Balanced Economy Broad Opportunity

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technology imageHISTORICALLY, CHARLOTTE HAS BEEN PERCEIVED as a textile center and more recently a banking center. While Charlotte is justifiably proud of the industries with which it has been linked over the years, narrow characterizations sell this city’s economy short. Charlotte enjoys a vibrant, balanced economy that encompasses many sectors and companies that range in size from multinational to microbusiness.

That variety helps make Charlotte’s economy one of the healthiest and strongest in the nation. Diverse business interests shelter the city from problems that can result from slowdowns in certain sectors, corporate mergers and buyouts, plant closures and other economic challenges. The solid base also facilitates exceptionally strong growth during economic upswings.

While the economy’s strength is certainly a plus, companies considering a relocation to Charlotte will find other advantages in this broad-based economy. For example, suppliers and services are abundant and convenient. Employers’ costs for wages, benefits and labor overhead, such as worker’s compensation, unemployment and health insurance coverage, are significantly lower than in other regions. And Charlotte-Mecklenburg offers an unusually rich quality of life, with ample opportunity for companies and executives who wish to actively participate in making this city an even better place to live and work.


Well-Distributed Employment

According to 2011 Division of Employment Security figures, employment in Mecklenburg County is well distributed among all major business sectors. Of the 565,789 persons employed in the county, there are 51,630 in finance and insurance, 56,144 in retail trade, 33,771 in wholesale trade, 32,828 in manufacturing and 19,420 in information.

balanced industriesMecklenburg County accounts for more than 75 percent of total employment in the Charlotte region. Charlotte-Mecklenburg’s largest employers represent many sectors, including health care, government services, education, banking and finance, transportation, retail, telecommunications and manufacturing. The city boasts many Fortune 500 corporate headquarters, including Bank of America, Duke Energy, Sonic Automotive, SPX and Nucor. Lowe’s, Family Dollar and Domtar are also headquartered locally. Charlotte ranks eighth nationally in number of Fortune 500 headquartered companies. It is also home to operations of 264 companies listed in the Fortune 500.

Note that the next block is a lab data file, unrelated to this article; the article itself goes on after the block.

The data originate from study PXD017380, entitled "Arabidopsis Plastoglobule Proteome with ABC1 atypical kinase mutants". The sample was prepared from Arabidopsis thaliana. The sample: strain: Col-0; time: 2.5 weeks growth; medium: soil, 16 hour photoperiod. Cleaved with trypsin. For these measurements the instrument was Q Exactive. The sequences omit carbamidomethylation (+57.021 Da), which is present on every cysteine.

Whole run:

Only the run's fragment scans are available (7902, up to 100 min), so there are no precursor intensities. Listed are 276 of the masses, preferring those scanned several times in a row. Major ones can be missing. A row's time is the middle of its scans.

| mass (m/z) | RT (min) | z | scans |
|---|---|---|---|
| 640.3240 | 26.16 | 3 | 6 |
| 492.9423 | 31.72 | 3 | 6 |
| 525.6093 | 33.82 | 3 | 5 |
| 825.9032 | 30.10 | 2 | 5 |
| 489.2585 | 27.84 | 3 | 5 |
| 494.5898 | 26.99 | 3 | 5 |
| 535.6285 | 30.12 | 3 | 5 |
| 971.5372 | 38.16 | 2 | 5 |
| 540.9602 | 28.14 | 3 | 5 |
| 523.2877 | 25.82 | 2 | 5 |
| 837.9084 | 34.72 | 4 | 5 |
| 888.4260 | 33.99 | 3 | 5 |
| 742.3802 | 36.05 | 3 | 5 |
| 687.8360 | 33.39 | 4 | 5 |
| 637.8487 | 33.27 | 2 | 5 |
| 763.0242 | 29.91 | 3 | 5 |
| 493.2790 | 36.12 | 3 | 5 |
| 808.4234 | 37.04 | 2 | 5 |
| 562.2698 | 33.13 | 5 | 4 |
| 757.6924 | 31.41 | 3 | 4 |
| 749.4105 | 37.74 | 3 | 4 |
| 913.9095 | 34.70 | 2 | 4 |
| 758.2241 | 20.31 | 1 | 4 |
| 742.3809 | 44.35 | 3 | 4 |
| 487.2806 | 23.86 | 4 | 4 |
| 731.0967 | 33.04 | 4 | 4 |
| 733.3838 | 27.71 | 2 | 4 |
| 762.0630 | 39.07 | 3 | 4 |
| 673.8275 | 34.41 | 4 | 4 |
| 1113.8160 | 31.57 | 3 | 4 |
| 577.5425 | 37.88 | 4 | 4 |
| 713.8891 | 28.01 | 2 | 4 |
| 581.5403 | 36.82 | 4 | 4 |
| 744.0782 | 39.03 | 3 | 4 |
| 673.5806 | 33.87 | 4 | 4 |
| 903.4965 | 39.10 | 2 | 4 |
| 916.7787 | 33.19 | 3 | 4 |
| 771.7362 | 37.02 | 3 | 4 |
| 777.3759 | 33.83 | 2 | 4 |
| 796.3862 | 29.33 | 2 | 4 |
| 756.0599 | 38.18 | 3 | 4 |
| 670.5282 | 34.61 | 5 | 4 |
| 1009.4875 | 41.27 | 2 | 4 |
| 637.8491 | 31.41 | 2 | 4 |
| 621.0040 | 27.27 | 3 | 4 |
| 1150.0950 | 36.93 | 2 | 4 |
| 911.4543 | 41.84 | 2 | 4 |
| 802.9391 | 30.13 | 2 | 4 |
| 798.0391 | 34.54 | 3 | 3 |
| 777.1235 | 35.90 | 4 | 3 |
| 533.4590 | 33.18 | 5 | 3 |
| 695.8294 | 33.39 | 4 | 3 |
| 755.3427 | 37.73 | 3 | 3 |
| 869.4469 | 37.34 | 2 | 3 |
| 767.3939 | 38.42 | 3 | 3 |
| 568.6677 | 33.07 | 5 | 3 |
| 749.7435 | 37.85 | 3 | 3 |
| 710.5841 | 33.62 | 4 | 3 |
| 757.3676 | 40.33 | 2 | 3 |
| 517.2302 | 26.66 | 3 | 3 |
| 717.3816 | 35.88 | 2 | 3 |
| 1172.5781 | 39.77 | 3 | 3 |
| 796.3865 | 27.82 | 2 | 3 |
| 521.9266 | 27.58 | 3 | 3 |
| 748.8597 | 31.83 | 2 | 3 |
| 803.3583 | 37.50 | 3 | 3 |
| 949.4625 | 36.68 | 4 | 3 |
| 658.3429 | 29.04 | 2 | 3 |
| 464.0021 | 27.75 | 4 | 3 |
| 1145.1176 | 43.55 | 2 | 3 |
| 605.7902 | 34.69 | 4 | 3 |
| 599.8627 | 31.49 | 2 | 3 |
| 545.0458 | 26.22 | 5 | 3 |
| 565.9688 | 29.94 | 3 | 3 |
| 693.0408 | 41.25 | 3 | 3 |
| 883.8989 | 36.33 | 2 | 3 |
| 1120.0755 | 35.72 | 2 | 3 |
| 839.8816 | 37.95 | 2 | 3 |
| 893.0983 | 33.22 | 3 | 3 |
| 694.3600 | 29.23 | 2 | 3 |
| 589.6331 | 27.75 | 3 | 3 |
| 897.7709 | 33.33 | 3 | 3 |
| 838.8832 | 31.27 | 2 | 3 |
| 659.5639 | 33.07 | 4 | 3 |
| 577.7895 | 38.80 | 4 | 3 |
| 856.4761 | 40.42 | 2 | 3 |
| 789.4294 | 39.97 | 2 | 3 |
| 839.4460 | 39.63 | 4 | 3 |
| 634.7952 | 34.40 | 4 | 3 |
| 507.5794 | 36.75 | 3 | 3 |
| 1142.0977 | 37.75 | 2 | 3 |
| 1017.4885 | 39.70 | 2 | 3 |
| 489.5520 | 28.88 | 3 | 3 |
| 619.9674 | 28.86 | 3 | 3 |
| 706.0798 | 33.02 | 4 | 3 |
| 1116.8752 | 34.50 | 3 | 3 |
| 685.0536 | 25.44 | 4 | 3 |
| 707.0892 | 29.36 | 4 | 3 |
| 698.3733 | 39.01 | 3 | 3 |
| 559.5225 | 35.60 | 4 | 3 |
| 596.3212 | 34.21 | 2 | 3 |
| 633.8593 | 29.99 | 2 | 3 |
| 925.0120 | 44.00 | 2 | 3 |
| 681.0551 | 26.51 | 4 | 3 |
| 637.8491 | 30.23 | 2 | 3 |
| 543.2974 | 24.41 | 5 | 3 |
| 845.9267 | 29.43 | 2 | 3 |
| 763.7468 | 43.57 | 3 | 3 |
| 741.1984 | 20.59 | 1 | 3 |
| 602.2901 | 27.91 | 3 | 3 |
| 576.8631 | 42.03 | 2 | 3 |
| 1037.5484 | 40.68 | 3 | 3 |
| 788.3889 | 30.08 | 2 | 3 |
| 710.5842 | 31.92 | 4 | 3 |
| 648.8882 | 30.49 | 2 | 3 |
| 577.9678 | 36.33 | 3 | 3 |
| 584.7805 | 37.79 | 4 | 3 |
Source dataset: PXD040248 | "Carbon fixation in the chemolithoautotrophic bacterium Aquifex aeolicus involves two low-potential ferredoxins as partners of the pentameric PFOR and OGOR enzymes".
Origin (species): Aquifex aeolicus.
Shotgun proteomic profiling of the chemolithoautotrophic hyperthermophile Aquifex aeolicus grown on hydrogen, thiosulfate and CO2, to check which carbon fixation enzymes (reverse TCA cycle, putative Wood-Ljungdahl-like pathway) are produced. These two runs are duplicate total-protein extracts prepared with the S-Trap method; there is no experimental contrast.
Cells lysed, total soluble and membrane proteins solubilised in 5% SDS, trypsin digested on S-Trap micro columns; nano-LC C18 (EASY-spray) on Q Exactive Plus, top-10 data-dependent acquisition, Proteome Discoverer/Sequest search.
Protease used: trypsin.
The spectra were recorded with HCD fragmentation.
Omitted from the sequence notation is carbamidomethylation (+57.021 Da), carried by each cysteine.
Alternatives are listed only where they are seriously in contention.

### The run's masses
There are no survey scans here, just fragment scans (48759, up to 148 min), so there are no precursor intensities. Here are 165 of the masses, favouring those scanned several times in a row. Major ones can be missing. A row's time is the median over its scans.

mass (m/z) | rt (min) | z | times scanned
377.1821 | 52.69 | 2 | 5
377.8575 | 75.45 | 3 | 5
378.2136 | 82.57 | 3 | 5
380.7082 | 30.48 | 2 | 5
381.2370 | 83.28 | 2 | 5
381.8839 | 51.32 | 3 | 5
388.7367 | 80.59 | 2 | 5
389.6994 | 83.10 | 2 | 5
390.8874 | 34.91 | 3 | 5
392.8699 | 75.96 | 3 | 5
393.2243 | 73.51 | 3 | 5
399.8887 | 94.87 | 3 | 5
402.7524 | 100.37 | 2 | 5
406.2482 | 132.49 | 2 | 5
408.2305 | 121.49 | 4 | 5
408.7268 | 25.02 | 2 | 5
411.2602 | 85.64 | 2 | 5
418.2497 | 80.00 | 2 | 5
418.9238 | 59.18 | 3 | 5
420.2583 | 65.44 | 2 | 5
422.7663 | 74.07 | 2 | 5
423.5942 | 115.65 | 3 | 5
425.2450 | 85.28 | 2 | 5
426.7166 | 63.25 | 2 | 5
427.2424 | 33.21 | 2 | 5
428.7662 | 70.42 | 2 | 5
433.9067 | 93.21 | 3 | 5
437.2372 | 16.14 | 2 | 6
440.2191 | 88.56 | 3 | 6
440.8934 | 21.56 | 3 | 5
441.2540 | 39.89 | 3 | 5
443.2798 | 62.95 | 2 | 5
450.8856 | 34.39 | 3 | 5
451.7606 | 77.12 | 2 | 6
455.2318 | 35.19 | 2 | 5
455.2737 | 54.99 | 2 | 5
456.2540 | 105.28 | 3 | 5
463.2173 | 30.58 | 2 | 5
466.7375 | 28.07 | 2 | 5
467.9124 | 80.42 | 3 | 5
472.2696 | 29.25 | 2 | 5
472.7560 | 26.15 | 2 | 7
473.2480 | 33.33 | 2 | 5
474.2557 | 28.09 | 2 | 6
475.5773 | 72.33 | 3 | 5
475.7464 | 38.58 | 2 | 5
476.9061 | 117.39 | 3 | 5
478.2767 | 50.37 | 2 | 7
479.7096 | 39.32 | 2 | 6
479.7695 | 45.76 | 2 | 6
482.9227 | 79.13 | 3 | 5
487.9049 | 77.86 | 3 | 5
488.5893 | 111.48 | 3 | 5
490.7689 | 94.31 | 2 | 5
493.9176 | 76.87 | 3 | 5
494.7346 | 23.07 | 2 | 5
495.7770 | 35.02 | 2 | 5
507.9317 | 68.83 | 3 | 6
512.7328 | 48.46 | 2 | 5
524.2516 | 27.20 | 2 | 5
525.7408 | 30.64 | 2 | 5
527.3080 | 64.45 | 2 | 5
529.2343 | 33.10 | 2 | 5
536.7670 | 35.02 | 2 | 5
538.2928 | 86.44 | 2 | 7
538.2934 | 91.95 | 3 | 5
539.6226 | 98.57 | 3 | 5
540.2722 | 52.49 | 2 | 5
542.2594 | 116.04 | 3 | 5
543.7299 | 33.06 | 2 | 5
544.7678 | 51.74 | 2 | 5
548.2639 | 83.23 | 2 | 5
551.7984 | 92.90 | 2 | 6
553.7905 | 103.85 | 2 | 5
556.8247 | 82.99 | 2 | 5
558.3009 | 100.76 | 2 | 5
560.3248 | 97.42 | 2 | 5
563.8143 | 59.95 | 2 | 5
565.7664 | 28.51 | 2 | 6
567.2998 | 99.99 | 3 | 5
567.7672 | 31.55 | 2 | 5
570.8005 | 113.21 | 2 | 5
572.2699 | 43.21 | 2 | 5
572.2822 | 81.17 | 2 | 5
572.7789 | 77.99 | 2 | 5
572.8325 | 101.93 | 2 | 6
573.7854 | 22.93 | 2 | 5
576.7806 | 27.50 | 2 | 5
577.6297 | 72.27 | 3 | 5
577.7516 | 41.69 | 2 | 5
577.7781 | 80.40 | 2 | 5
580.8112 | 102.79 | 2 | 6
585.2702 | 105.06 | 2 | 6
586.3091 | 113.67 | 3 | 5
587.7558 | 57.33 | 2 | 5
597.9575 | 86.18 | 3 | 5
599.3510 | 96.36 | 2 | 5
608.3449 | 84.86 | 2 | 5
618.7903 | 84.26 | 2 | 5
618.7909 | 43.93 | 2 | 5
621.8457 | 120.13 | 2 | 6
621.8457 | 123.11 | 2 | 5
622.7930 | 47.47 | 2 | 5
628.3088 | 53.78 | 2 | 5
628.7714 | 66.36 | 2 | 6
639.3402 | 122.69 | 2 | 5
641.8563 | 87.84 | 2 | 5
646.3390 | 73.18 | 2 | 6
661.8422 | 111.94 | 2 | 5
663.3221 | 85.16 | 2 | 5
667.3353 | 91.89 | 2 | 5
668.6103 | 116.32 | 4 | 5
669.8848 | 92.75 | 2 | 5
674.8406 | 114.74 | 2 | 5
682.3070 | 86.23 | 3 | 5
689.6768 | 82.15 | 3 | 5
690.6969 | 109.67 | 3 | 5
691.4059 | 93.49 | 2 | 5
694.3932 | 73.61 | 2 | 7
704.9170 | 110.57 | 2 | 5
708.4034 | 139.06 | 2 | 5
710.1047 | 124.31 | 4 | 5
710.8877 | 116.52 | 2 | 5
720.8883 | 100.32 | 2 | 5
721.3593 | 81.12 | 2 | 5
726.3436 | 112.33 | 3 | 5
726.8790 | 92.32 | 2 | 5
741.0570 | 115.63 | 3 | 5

In addition, 4,277 companies in Mecklenburg County are included in the 2012 Hoover’s Database with sales over $1 million, including 27 companies with sales exceeding $1 billion. Of these 4,277 companies, 971 are headquartered here. The firms represent a broad range of industry sectors, the largest being wholesale trade, manufacturing, finance, insurance and real estate.

Small and medium-size companies are equally important to Charlotte’s economy. The city has been cited by Entrepreneur and Fortune magazines as one of the nation’s best large cities for entrepreneurs to start and run a small business. Of the 27,889 companies with operations in Charlotte, 26,095 employ fewer than 50 workers; 1,697 employ between 50 and 500 workers; and 104 firms employ more than 500 workers. The 2007 Economic Census indicates there are more than 4,100 minority businesses within the county, which employ more than 38,000 people.


Growing Manufacturing Base
To outside observers, Charlotte’s strength as a manufacturing center may come as a surprise. In fact, this city has long been a leader in manufacturing. Mecklenburg County is home to 1,107 manufacturing firms — more than any other county in the Carolinas. Manufacturing has long been a key element of Charlotte’s economy. Textiles led the way early last century when the cotton industry moved south from New England, establishing Charlotte as a textile center. Today, Charlotte manufacturers work in many different fields, including nonelectrical and electrical machinery, metalworking and chemicals. Manufacturers in Charlotte-Mecklenburg represent every major NAICS category. Today, Charlotte has manufacturing clusters in medical and dental equipment, plastics, optical technology and defense.